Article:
Giada De Laurentiis on the loss of her younger brother, Dino, and kids….
If you poke around in sibling loss literature, one unanswered question you come across is—does losing a sibling make sibling survivors more or less likely to have children? And do they tend to have “extra” children, just in case they lose one?
FYI, I don’t have an answer to this. In my case, I simply had too much baggage to deal with to have children earlier in life. (I had my son, Henry, at 40.) But the question does interest me. As does the issue of how sibling survivors like myself parent siblings (something I have no experience with). At any rate, I’ve always got an eye peeled for references to this subject, so I was intrigued to see it brought up by Giada De Laurentiis.
I had no idea that Giada had lost a sibling. Partly, I guess, that’s because she apparently didn’t talk about it for a long time. Her story in brief: Giada is the eldest of four kids. (Her grandfather, for the record, was film producer Dino De Laurentiis.) A few years ago, her brother, Dino, died of melanoma. (Click here, to see a clip of her telling her story, and making a public service announcement on the importance of sun protection.)
I’ve seen and heard Giada, a new mother, make comments lately about almost not having children, because the thought of having to face the loss of one, after the loss of her brother, was too much to contemplate. In some references I’ve seen, it looks like her daughter was an accident, but she’s grateful it happened, because she’s not sure she would have had her otherwise. In the Redbook excerpt, below, the story is cast a little differently. Either way, the struggle of surviving siblings re: kids is in evidence.
One of my younger brothers was diagnosed with skin cancer at 29 and passed away not too long after that. We were very close. He always wanted to have children, but he didn't get to. And after he died, I remember thinking, You know, maybe there's a place in my heart for someone else other than all the people I already have in my life. I know I was very afraid.... My brother's passing made me afraid, I think because I was afraid that we could have a child and lose him or her too. I didn't know if I could go through that kind of pain with anybody else the way I did with my brother. So for a while, I was very down on the whole idea. I thought, I don't want to have any more relationships. I don't want to have anybody that close to me. But a few years later, I thought, If I never have a child, that might be the saddest thing for me.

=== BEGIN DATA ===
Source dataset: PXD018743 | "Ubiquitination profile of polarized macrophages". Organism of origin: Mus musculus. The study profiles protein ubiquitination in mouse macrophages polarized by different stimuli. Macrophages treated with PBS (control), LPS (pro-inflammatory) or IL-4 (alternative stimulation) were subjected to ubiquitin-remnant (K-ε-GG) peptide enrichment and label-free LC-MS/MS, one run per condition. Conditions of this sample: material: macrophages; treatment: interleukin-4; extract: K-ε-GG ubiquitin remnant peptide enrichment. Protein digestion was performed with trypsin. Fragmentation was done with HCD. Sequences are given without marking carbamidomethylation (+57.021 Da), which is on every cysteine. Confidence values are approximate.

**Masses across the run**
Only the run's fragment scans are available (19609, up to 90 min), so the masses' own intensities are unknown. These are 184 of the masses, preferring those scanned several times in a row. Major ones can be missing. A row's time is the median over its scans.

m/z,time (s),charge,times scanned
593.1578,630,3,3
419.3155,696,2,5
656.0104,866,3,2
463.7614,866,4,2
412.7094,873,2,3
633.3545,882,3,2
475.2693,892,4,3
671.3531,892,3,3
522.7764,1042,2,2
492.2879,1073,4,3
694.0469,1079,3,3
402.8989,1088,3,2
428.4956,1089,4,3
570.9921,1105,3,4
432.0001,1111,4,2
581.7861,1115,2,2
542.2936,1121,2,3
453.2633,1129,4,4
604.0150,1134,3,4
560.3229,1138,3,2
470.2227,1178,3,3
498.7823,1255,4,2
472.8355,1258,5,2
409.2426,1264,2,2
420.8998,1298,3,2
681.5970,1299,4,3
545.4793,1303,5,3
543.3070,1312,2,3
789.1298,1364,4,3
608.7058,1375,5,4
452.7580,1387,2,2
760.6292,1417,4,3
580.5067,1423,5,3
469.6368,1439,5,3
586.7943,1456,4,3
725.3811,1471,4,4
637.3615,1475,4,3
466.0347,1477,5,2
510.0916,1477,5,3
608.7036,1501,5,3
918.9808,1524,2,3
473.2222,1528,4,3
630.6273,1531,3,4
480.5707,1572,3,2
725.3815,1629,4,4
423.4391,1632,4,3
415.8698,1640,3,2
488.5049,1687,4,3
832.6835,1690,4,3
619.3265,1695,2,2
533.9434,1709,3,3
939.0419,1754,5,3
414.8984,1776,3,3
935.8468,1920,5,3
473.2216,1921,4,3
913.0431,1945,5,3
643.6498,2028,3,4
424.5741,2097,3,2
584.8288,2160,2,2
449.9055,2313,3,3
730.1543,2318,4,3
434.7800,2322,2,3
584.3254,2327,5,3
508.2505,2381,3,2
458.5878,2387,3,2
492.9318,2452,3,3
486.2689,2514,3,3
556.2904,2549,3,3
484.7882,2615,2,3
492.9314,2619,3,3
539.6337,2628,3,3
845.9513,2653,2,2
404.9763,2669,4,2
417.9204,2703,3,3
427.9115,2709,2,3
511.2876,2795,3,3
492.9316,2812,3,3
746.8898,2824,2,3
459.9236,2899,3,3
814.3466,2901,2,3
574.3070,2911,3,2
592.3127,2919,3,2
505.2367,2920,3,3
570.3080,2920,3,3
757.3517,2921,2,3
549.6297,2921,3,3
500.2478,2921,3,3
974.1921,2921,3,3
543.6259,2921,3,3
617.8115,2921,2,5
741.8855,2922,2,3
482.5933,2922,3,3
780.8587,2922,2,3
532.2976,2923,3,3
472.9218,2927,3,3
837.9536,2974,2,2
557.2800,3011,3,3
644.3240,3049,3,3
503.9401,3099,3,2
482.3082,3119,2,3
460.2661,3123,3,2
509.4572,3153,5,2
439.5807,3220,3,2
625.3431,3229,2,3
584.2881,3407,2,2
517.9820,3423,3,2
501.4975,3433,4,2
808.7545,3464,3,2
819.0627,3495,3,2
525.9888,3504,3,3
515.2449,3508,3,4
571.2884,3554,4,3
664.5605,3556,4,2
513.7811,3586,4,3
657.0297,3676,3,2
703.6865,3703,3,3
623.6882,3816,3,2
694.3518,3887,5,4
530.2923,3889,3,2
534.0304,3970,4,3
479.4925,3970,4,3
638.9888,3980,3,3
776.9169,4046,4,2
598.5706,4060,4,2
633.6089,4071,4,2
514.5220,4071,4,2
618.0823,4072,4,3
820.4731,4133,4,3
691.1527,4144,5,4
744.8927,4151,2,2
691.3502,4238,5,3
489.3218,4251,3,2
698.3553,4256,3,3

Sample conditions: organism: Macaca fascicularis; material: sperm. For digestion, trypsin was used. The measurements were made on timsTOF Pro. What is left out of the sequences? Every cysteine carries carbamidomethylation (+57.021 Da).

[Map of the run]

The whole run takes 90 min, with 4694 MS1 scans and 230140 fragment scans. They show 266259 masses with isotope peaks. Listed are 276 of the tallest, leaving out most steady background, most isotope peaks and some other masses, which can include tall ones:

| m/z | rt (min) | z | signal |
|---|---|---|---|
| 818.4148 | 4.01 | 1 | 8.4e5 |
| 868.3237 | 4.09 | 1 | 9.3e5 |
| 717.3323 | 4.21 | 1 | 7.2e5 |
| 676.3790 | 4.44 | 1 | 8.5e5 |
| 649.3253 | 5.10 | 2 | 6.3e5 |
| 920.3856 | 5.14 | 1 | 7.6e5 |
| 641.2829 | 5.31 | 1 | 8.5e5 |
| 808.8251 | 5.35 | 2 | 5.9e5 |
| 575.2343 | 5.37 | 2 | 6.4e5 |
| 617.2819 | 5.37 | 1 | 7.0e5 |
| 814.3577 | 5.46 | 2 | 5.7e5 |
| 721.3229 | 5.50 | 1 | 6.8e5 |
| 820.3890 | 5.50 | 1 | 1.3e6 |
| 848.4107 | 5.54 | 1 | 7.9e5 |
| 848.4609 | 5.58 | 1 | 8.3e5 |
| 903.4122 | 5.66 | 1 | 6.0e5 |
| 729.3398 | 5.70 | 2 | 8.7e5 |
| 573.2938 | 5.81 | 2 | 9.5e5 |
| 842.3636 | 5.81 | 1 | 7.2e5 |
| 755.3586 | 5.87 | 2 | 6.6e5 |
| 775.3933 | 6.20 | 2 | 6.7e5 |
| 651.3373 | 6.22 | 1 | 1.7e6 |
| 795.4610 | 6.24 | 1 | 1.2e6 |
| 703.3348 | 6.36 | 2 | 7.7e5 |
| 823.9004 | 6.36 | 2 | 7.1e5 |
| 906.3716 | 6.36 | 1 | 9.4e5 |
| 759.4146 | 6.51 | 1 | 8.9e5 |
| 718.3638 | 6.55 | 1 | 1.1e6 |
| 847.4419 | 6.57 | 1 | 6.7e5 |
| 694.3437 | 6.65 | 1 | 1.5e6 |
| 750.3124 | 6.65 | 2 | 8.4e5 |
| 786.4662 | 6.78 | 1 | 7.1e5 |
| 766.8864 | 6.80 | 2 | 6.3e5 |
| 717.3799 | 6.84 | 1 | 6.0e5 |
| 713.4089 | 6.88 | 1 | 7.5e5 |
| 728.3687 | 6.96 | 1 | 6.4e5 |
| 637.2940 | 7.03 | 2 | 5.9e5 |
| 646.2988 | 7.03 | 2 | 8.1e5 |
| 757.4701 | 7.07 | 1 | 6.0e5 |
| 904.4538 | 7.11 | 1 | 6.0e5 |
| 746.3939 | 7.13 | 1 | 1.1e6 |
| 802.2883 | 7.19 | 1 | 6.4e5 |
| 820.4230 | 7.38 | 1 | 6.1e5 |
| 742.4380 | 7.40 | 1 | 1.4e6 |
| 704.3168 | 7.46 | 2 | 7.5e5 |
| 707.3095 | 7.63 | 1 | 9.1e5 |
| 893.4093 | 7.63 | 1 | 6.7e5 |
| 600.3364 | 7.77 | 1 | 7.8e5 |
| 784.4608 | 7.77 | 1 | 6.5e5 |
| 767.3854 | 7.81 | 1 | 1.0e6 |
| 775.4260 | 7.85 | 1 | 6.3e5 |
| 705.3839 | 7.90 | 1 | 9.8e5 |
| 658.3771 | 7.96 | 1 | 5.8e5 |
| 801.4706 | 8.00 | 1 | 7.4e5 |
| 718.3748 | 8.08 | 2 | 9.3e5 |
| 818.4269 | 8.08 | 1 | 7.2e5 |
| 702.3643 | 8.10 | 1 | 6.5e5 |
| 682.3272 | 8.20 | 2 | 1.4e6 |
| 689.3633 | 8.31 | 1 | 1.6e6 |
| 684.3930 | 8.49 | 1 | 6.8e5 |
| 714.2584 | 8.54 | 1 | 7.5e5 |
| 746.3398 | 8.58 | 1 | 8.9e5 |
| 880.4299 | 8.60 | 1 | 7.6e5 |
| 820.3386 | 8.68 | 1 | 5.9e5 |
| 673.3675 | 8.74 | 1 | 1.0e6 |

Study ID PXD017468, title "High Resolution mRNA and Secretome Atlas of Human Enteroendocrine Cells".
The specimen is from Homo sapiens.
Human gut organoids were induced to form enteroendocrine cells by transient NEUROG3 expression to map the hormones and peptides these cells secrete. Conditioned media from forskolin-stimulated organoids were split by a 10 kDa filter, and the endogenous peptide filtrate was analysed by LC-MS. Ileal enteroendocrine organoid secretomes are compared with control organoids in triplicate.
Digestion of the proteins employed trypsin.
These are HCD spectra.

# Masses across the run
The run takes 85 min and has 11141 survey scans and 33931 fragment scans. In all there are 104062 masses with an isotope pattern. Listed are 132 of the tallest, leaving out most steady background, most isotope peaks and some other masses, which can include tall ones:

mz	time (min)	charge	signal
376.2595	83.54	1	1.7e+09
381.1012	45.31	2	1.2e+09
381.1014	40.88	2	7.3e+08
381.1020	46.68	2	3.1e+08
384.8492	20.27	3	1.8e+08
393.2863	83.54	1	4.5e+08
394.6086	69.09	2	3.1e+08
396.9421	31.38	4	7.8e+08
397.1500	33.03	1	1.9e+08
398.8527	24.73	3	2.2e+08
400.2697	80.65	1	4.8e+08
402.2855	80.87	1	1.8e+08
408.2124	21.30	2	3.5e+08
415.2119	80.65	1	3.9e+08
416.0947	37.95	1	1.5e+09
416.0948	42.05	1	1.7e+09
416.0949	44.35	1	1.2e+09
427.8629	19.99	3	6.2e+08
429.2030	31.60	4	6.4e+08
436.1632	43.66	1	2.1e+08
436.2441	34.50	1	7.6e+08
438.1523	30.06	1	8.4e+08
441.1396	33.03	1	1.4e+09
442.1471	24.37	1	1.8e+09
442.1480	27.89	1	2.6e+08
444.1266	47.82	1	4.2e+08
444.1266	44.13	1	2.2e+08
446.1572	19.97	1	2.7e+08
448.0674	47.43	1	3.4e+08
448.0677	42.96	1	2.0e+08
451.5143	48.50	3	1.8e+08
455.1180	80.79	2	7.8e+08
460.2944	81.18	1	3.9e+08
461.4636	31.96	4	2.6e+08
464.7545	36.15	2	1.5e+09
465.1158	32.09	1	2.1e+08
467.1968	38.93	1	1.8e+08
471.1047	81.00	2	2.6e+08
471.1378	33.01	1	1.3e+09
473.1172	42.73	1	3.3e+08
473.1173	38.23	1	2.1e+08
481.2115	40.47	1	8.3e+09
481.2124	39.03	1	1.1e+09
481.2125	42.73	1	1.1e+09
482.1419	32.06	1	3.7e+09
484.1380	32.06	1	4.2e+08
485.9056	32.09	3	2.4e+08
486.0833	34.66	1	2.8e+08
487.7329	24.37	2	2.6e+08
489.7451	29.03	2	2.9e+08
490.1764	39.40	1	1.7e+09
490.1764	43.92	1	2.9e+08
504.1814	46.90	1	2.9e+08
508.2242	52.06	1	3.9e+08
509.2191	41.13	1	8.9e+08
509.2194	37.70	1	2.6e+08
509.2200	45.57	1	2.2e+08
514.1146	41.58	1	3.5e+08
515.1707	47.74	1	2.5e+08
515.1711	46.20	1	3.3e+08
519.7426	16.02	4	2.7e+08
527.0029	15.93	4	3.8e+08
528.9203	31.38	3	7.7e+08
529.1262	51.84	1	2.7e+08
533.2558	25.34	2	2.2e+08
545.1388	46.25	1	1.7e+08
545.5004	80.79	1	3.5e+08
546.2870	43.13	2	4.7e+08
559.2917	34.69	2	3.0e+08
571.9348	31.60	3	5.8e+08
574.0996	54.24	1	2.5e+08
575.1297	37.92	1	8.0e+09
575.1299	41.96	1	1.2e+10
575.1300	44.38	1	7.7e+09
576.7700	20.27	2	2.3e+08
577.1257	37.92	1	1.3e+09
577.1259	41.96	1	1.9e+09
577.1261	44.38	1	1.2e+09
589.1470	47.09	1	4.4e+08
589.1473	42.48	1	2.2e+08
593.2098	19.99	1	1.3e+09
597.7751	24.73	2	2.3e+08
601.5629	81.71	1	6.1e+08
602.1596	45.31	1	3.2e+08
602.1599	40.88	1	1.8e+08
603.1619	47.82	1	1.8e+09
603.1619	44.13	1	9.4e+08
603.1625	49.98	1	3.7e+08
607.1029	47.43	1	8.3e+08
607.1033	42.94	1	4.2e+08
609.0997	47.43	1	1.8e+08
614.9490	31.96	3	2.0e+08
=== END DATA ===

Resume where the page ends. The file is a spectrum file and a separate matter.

I can totally relate. I don’t regret having a child, or having one later in life. But I think I tend to be over-protective of Henry because I do know that horrible things can and do happen to children. There’s a lost innocence that comes with childhood sibling loss. I wouldn’t trade Henry for anything, but, truthfully, I do feel terribly vulnerable in an entirely new realm now that he’s here.
Not long ago, I got off a plane in Phoenix and confronted the words “Ted is Here,” painted on a pillar in bright orange. I almost cried. Ted, I realized, was the name of a budget airline. But it was also my older brother’s name.
My Ted died of an immune disorder 27 years ago, when I was 14 and he was 17. His story, along with that of another boy in Texas, were merged in the movie “The Boy in the Plastic Bubble.” (Which my family did not authorize.)
Like most people who’ve lost someone they love, I’ve always wanted him back, or at least present, in some way. As a kid, I wished for a spectral sighting. As a young adult, I sought out psychics and mediums, one of whom once instructed me to ask Ted to give me signs that he was still present. Once, I asked Ted to show me a clown. Two days later, at a coffee shop, I looked up and realized I was sitting under a clown mural. My elation was short-lived, however. Had Ted contrived it, or had I unconsciously found myself a clown?
I’m not making a case for the supernatural here. But seeing that “Ted is Here” sign gave me the old I-see-the-clown feeling again.
This blog, which I’m launching on May 27th, the anniversary of Ted’s death, is an invitation to those who knew him—and those who didn’t—to share their thoughts and memories about the Ted they knew, or the Ted they imagined. Hearing about him, knowing that others are carrying a bit of him around with them, is another way of keeping him present. Honestly, I’d like that much better than seeing a clown.
I’ll also be posting thoughts and commentaries on siblings, sibling loss, families and grief—subjects I have, not surprisingly, become interested in. And for those of you who’ve read my book, The Empty Room, which tells my story and those of others who’ve lost siblings, I welcome your thoughts and messages.